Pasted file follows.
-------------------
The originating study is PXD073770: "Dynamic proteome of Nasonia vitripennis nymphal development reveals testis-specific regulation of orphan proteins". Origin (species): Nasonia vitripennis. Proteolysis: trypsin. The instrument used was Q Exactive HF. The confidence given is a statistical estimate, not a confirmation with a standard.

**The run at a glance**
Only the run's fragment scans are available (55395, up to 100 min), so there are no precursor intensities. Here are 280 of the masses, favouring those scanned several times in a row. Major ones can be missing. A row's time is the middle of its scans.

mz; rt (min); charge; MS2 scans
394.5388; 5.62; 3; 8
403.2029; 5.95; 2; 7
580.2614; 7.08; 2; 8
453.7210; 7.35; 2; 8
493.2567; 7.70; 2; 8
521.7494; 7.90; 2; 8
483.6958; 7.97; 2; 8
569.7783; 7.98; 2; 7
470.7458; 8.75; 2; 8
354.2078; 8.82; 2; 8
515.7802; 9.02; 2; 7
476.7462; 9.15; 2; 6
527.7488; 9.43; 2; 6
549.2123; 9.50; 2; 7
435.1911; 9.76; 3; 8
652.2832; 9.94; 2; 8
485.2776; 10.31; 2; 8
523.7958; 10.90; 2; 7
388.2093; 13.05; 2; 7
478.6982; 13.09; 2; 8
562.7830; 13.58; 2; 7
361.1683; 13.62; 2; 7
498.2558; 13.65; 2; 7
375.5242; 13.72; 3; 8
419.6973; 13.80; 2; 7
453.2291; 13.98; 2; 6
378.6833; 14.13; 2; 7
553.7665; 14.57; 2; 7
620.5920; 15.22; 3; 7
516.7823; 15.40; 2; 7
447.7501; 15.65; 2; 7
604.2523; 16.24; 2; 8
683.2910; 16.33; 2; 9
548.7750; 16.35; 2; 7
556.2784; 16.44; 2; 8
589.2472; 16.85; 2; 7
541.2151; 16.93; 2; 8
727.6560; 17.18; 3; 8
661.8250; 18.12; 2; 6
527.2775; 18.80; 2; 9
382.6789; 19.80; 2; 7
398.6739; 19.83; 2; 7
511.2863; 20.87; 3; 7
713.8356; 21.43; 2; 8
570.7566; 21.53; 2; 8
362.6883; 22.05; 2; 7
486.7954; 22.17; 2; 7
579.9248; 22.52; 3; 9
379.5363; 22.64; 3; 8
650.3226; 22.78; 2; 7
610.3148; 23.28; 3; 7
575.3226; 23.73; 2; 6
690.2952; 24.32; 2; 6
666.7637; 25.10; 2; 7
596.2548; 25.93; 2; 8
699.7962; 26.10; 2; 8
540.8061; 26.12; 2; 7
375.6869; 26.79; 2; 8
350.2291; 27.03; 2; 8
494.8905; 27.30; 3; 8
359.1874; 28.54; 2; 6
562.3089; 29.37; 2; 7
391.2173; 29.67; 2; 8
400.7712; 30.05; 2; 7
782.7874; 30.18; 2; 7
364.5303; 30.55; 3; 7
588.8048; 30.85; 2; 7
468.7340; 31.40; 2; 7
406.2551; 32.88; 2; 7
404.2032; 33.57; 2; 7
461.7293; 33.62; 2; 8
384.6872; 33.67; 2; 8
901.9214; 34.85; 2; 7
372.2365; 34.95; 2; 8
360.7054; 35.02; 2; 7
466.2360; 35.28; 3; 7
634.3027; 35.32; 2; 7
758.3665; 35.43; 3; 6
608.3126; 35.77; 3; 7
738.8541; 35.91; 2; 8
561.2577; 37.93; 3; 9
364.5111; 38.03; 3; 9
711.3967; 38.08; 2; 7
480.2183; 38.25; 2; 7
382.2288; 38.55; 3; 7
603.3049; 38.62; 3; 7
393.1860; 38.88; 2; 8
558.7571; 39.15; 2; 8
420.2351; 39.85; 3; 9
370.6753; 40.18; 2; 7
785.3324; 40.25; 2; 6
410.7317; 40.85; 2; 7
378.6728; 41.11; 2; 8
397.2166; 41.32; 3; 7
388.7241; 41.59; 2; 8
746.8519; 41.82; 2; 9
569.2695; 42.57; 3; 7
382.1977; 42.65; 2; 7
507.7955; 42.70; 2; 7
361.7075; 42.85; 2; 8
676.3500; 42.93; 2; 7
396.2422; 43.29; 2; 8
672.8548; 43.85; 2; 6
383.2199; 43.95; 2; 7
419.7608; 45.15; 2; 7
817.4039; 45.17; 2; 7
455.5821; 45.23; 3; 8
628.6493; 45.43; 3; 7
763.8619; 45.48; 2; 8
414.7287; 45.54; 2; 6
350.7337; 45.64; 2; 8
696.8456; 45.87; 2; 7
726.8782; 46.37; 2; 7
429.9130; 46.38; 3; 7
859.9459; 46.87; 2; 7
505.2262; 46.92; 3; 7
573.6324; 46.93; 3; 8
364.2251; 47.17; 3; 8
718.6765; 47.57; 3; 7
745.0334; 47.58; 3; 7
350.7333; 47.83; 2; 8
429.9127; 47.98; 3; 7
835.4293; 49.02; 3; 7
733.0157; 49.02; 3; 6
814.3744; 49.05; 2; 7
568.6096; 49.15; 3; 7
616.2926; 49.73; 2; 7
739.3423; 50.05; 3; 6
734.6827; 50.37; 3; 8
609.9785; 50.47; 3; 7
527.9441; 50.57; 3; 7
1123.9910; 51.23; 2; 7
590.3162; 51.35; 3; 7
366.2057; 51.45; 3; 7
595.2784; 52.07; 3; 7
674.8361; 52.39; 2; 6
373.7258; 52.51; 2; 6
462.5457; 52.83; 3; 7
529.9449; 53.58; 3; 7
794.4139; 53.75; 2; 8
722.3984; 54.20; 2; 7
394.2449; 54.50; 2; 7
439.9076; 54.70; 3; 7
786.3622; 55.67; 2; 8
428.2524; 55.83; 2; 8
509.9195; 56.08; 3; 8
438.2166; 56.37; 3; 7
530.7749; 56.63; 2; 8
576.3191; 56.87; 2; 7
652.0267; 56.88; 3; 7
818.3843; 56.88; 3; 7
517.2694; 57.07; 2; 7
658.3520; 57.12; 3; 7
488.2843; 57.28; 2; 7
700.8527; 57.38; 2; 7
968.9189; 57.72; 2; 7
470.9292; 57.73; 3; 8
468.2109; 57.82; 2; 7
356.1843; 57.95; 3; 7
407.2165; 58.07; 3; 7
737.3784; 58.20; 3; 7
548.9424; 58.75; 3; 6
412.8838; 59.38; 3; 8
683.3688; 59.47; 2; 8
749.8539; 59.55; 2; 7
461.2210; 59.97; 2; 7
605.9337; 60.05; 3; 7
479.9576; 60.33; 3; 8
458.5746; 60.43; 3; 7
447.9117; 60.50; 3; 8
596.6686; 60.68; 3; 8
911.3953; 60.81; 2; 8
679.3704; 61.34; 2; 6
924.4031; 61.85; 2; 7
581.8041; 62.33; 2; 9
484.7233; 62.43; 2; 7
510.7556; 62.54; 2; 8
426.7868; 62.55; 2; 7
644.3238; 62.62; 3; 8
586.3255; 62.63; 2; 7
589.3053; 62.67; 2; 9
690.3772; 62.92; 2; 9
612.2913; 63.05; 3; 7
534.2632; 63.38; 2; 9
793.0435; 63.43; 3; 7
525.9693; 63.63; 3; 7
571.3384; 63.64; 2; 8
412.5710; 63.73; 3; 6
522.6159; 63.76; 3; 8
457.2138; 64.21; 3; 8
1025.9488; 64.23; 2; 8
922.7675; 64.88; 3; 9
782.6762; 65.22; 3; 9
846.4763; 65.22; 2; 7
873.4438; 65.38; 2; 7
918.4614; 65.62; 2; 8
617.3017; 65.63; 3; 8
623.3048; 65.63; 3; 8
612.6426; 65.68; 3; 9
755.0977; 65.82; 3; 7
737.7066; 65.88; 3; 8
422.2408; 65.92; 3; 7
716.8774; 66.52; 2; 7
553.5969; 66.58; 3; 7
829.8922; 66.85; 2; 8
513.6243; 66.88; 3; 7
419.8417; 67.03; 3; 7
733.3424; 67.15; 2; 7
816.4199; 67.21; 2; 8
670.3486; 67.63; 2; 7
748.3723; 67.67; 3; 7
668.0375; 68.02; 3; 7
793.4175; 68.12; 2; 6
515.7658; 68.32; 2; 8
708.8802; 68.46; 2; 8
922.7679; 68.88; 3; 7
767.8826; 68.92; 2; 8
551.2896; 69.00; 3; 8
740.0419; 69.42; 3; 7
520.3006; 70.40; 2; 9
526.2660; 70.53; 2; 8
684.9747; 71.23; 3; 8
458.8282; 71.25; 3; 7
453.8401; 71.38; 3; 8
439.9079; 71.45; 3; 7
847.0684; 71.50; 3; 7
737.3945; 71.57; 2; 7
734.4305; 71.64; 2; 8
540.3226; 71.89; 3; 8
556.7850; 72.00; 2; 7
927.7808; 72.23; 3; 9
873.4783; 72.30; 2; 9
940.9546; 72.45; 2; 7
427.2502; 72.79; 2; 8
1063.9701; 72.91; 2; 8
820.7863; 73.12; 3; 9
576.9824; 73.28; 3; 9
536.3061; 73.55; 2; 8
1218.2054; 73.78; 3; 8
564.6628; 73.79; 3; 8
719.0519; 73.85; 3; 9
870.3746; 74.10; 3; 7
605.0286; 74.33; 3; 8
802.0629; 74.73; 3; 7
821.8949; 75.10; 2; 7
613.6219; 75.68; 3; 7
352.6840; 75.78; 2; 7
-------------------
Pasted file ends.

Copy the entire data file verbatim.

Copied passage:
The originating study is PXD073770: "Dynamic proteome of Nasonia vitripennis nymphal development reveals testis-specific regulation of orphan proteins". Origin (species): Nasonia vitripennis. Proteolysis: trypsin. The instrument used was Q Exactive HF. The confidence given is a statistical estimate, not a confirmation with a standard.

**The run at a glance**
Only the run's fragment scans are available (55395, up to 100 min), so there are no precursor intensities. Here are 280 of the masses, favouring those scanned several times in a row. Major ones can be missing. A row's time is the middle of its scans.

mz; rt (min); charge; MS2 scans
394.5388; 5.62; 3; 8
403.2029; 5.95; 2; 7
580.2614; 7.08; 2; 8
453.7210; 7.35; 2; 8
493.2567; 7.70; 2; 8
521.7494; 7.90; 2; 8
483.6958; 7.97; 2; 8
569.7783; 7.98; 2; 7
470.7458; 8.75; 2; 8
354.2078; 8.82; 2; 8
515.7802; 9.02; 2; 7
476.7462; 9.15; 2; 6
527.7488; 9.43; 2; 6
549.2123; 9.50; 2; 7
435.1911; 9.76; 3; 8
652.2832; 9.94; 2; 8
485.2776; 10.31; 2; 8
523.7958; 10.90; 2; 7
388.2093; 13.05; 2; 7
478.6982; 13.09; 2; 8
562.7830; 13.58; 2; 7
361.1683; 13.62; 2; 7
498.2558; 13.65; 2; 7
375.5242; 13.72; 3; 8
419.6973; 13.80; 2; 7
453.2291; 13.98; 2; 6
378.6833; 14.13; 2; 7
553.7665; 14.57; 2; 7
620.5920; 15.22; 3; 7
516.7823; 15.40; 2; 7
447.7501; 15.65; 2; 7
604.2523; 16.24; 2; 8
683.2910; 16.33; 2; 9
548.7750; 16.35; 2; 7
556.2784; 16.44; 2; 8
589.2472; 16.85; 2; 7
541.2151; 16.93; 2; 8
727.6560; 17.18; 3; 8
661.8250; 18.12; 2; 6
527.2775; 18.80; 2; 9
382.6789; 19.80; 2; 7
398.6739; 19.83; 2; 7
511.2863; 20.87; 3; 7
713.8356; 21.43; 2; 8
570.7566; 21.53; 2; 8
362.6883; 22.05; 2; 7
486.7954; 22.17; 2; 7
579.9248; 22.52; 3; 9
379.5363; 22.64; 3; 8
650.3226; 22.78; 2; 7
610.3148; 23.28; 3; 7
575.3226; 23.73; 2; 6
690.2952; 24.32; 2; 6
666.7637; 25.10; 2; 7
596.2548; 25.93; 2; 8
699.7962; 26.10; 2; 8
540.8061; 26.12; 2; 7
375.6869; 26.79; 2; 8
350.2291; 27.03; 2; 8
494.8905; 27.30; 3; 8
359.1874; 28.54; 2; 6
562.3089; 29.37; 2; 7
391.2173; 29.67; 2; 8
400.7712; 30.05; 2; 7
782.7874; 30.18; 2; 7
364.5303; 30.55; 3; 7
588.8048; 30.85; 2; 7
468.7340; 31.40; 2; 7
406.2551; 32.88; 2; 7
404.2032; 33.57; 2; 7
461.7293; 33.62; 2; 8
384.6872; 33.67; 2; 8
901.9214; 34.85; 2; 7
372.2365; 34.95; 2; 8
360.7054; 35.02; 2; 7
466.2360; 35.28; 3; 7
634.3027; 35.32; 2; 7
758.3665; 35.43; 3; 6
608.3126; 35.77; 3; 7
738.8541; 35.91; 2; 8
561.2577; 37.93; 3; 9
364.5111; 38.03; 3; 9
711.3967; 38.08; 2; 7
480.2183; 38.25; 2; 7
382.2288; 38.55; 3; 7
603.3049; 38.62; 3; 7
393.1860; 38.88; 2; 8
558.7571; 39.15; 2; 8
420.2351; 39.85; 3; 9
370.6753; 40.18; 2; 7
785.3324; 40.25; 2; 6
410.7317; 40.85; 2; 7
378.6728; 41.11; 2; 8
397.2166; 41.32; 3; 7
388.7241; 41.59; 2; 8
746.8519; 41.82; 2; 9
569.2695; 42.57; 3; 7
382.1977; 42.65; 2; 7
507.7955; 42.70; 2; 7
361.7075; 42.85; 2; 8
676.3500; 42.93; 2; 7
396.2422; 43.29; 2; 8
672.8548; 43.85; 2; 6
383.2199; 43.95; 2; 7
419.7608; 45.15; 2; 7
817.4039; 45.17; 2; 7
455.5821; 45.23; 3; 8
628.6493; 45.43; 3; 7
763.8619; 45.48; 2; 8
414.7287; 45.54; 2; 6
350.7337; 45.64; 2; 8
696.8456; 45.87; 2; 7
726.8782; 46.37; 2; 7
429.9130; 46.38; 3; 7
859.9459; 46.87; 2; 7
505.2262; 46.92; 3; 7
573.6324; 46.93; 3; 8
364.2251; 47.17; 3; 8
718.6765; 47.57; 3; 7
745.0334; 47.58; 3; 7
350.7333; 47.83; 2; 8
429.9127; 47.98; 3; 7
835.4293; 49.02; 3; 7
733.0157; 49.02; 3; 6
814.3744; 49.05; 2; 7
568.6096; 49.15; 3; 7
616.2926; 49.73; 2; 7
739.3423; 50.05; 3; 6
734.6827; 50.37; 3; 8
609.9785; 50.47; 3; 7
527.9441; 50.57; 3; 7
1123.9910; 51.23; 2; 7
590.3162; 51.35; 3; 7
366.2057; 51.45; 3; 7
595.2784; 52.07; 3; 7
674.8361; 52.39; 2; 6
373.7258; 52.51; 2; 6
462.5457; 52.83; 3; 7
529.9449; 53.58; 3; 7
794.4139; 53.75; 2; 8
722.3984; 54.20; 2; 7
394.2449; 54.50; 2; 7
439.9076; 54.70; 3; 7
786.3622; 55.67; 2; 8
428.2524; 55.83; 2; 8
509.9195; 56.08; 3; 8
438.2166; 56.37; 3; 7
530.7749; 56.63; 2; 8
576.3191; 56.87; 2; 7
652.0267; 56.88; 3; 7
818.3843; 56.88; 3; 7
517.2694; 57.07; 2; 7
658.3520; 57.12; 3; 7
488.2843; 57.28; 2; 7
700.8527; 57.38; 2; 7
968.9189; 57.72; 2; 7
470.9292; 57.73; 3; 8
468.2109; 57.82; 2; 7
356.1843; 57.95; 3; 7
407.2165; 58.07; 3; 7
737.3784; 58.20; 3; 7
548.9424; 58.75; 3; 6
412.8838; 59.38; 3; 8
683.3688; 59.47; 2; 8
749.8539; 59.55; 2; 7
461.2210; 59.97; 2; 7
605.9337; 60.05; 3; 7
479.9576; 60.33; 3; 8
458.5746; 60.43; 3; 7
447.9117; 60.50; 3; 8
596.6686; 60.68; 3; 8
911.3953; 60.81; 2; 8
679.3704; 61.34; 2; 6
924.4031; 61.85; 2; 7
581.8041; 62.33; 2; 9
484.7233; 62.43; 2; 7
510.7556; 62.54; 2; 8
426.7868; 62.55; 2; 7
644.3238; 62.62; 3; 8
586.3255; 62.63; 2; 7
589.3053; 62.67; 2; 9
690.3772; 62.92; 2; 9
612.2913; 63.05; 3; 7
534.2632; 63.38; 2; 9
793.0435; 63.43; 3; 7
525.9693; 63.63; 3; 7
571.3384; 63.64; 2; 8
412.5710; 63.73; 3; 6
522.6159; 63.76; 3; 8
457.2138; 64.21; 3; 8
1025.9488; 64.23; 2; 8
922.7675; 64.88; 3; 9
782.6762; 65.22; 3; 9
846.4763; 65.22; 2; 7
873.4438; 65.38; 2; 7
918.4614; 65.62; 2; 8
617.3017; 65.63; 3; 8
623.3048; 65.63; 3; 8
612.6426; 65.68; 3; 9
755.0977; 65.82; 3; 7
737.7066; 65.88; 3; 8
422.2408; 65.92; 3; 7
716.8774; 66.52; 2; 7
553.5969; 66.58; 3; 7
829.8922; 66.85; 2; 8
513.6243; 66.88; 3; 7
419.8417; 67.03; 3; 7
733.3424; 67.15; 2; 7
816.4199; 67.21; 2; 8
670.3486; 67.63; 2; 7
748.3723; 67.67; 3; 7
668.0375; 68.02; 3; 7
793.4175; 68.12; 2; 6
515.7658; 68.32; 2; 8
708.8802; 68.46; 2; 8
922.7679; 68.88; 3; 7
767.8826; 68.92; 2; 8
551.2896; 69.00; 3; 8
740.0419; 69.42; 3; 7
520.3006; 70.40; 2; 9
526.2660; 70.53; 2; 8
684.9747; 71.23; 3; 8
458.8282; 71.25; 3; 7
453.8401; 71.38; 3; 8
439.9079; 71.45; 3; 7
847.0684; 71.50; 3; 7
737.3945; 71.57; 2; 7
734.4305; 71.64; 2; 8
540.3226; 71.89; 3; 8
556.7850; 72.00; 2; 7
927.7808; 72.23; 3; 9
873.4783; 72.30; 2; 9
940.9546; 72.45; 2; 7
427.2502; 72.79; 2; 8
1063.9701; 72.91; 2; 8
820.7863; 73.12; 3; 9
576.9824; 73.28; 3; 9
536.3061; 73.55; 2; 8
1218.2054; 73.78; 3; 8
564.6628; 73.79; 3; 8
719.0519; 73.85; 3; 9
870.3746; 74.10; 3; 7
605.0286; 74.33; 3; 8
802.0629; 74.73; 3; 7
821.8949; 75.10; 2; 7
613.6219; 75.68; 3; 7
352.6840; 75.78; 2; 7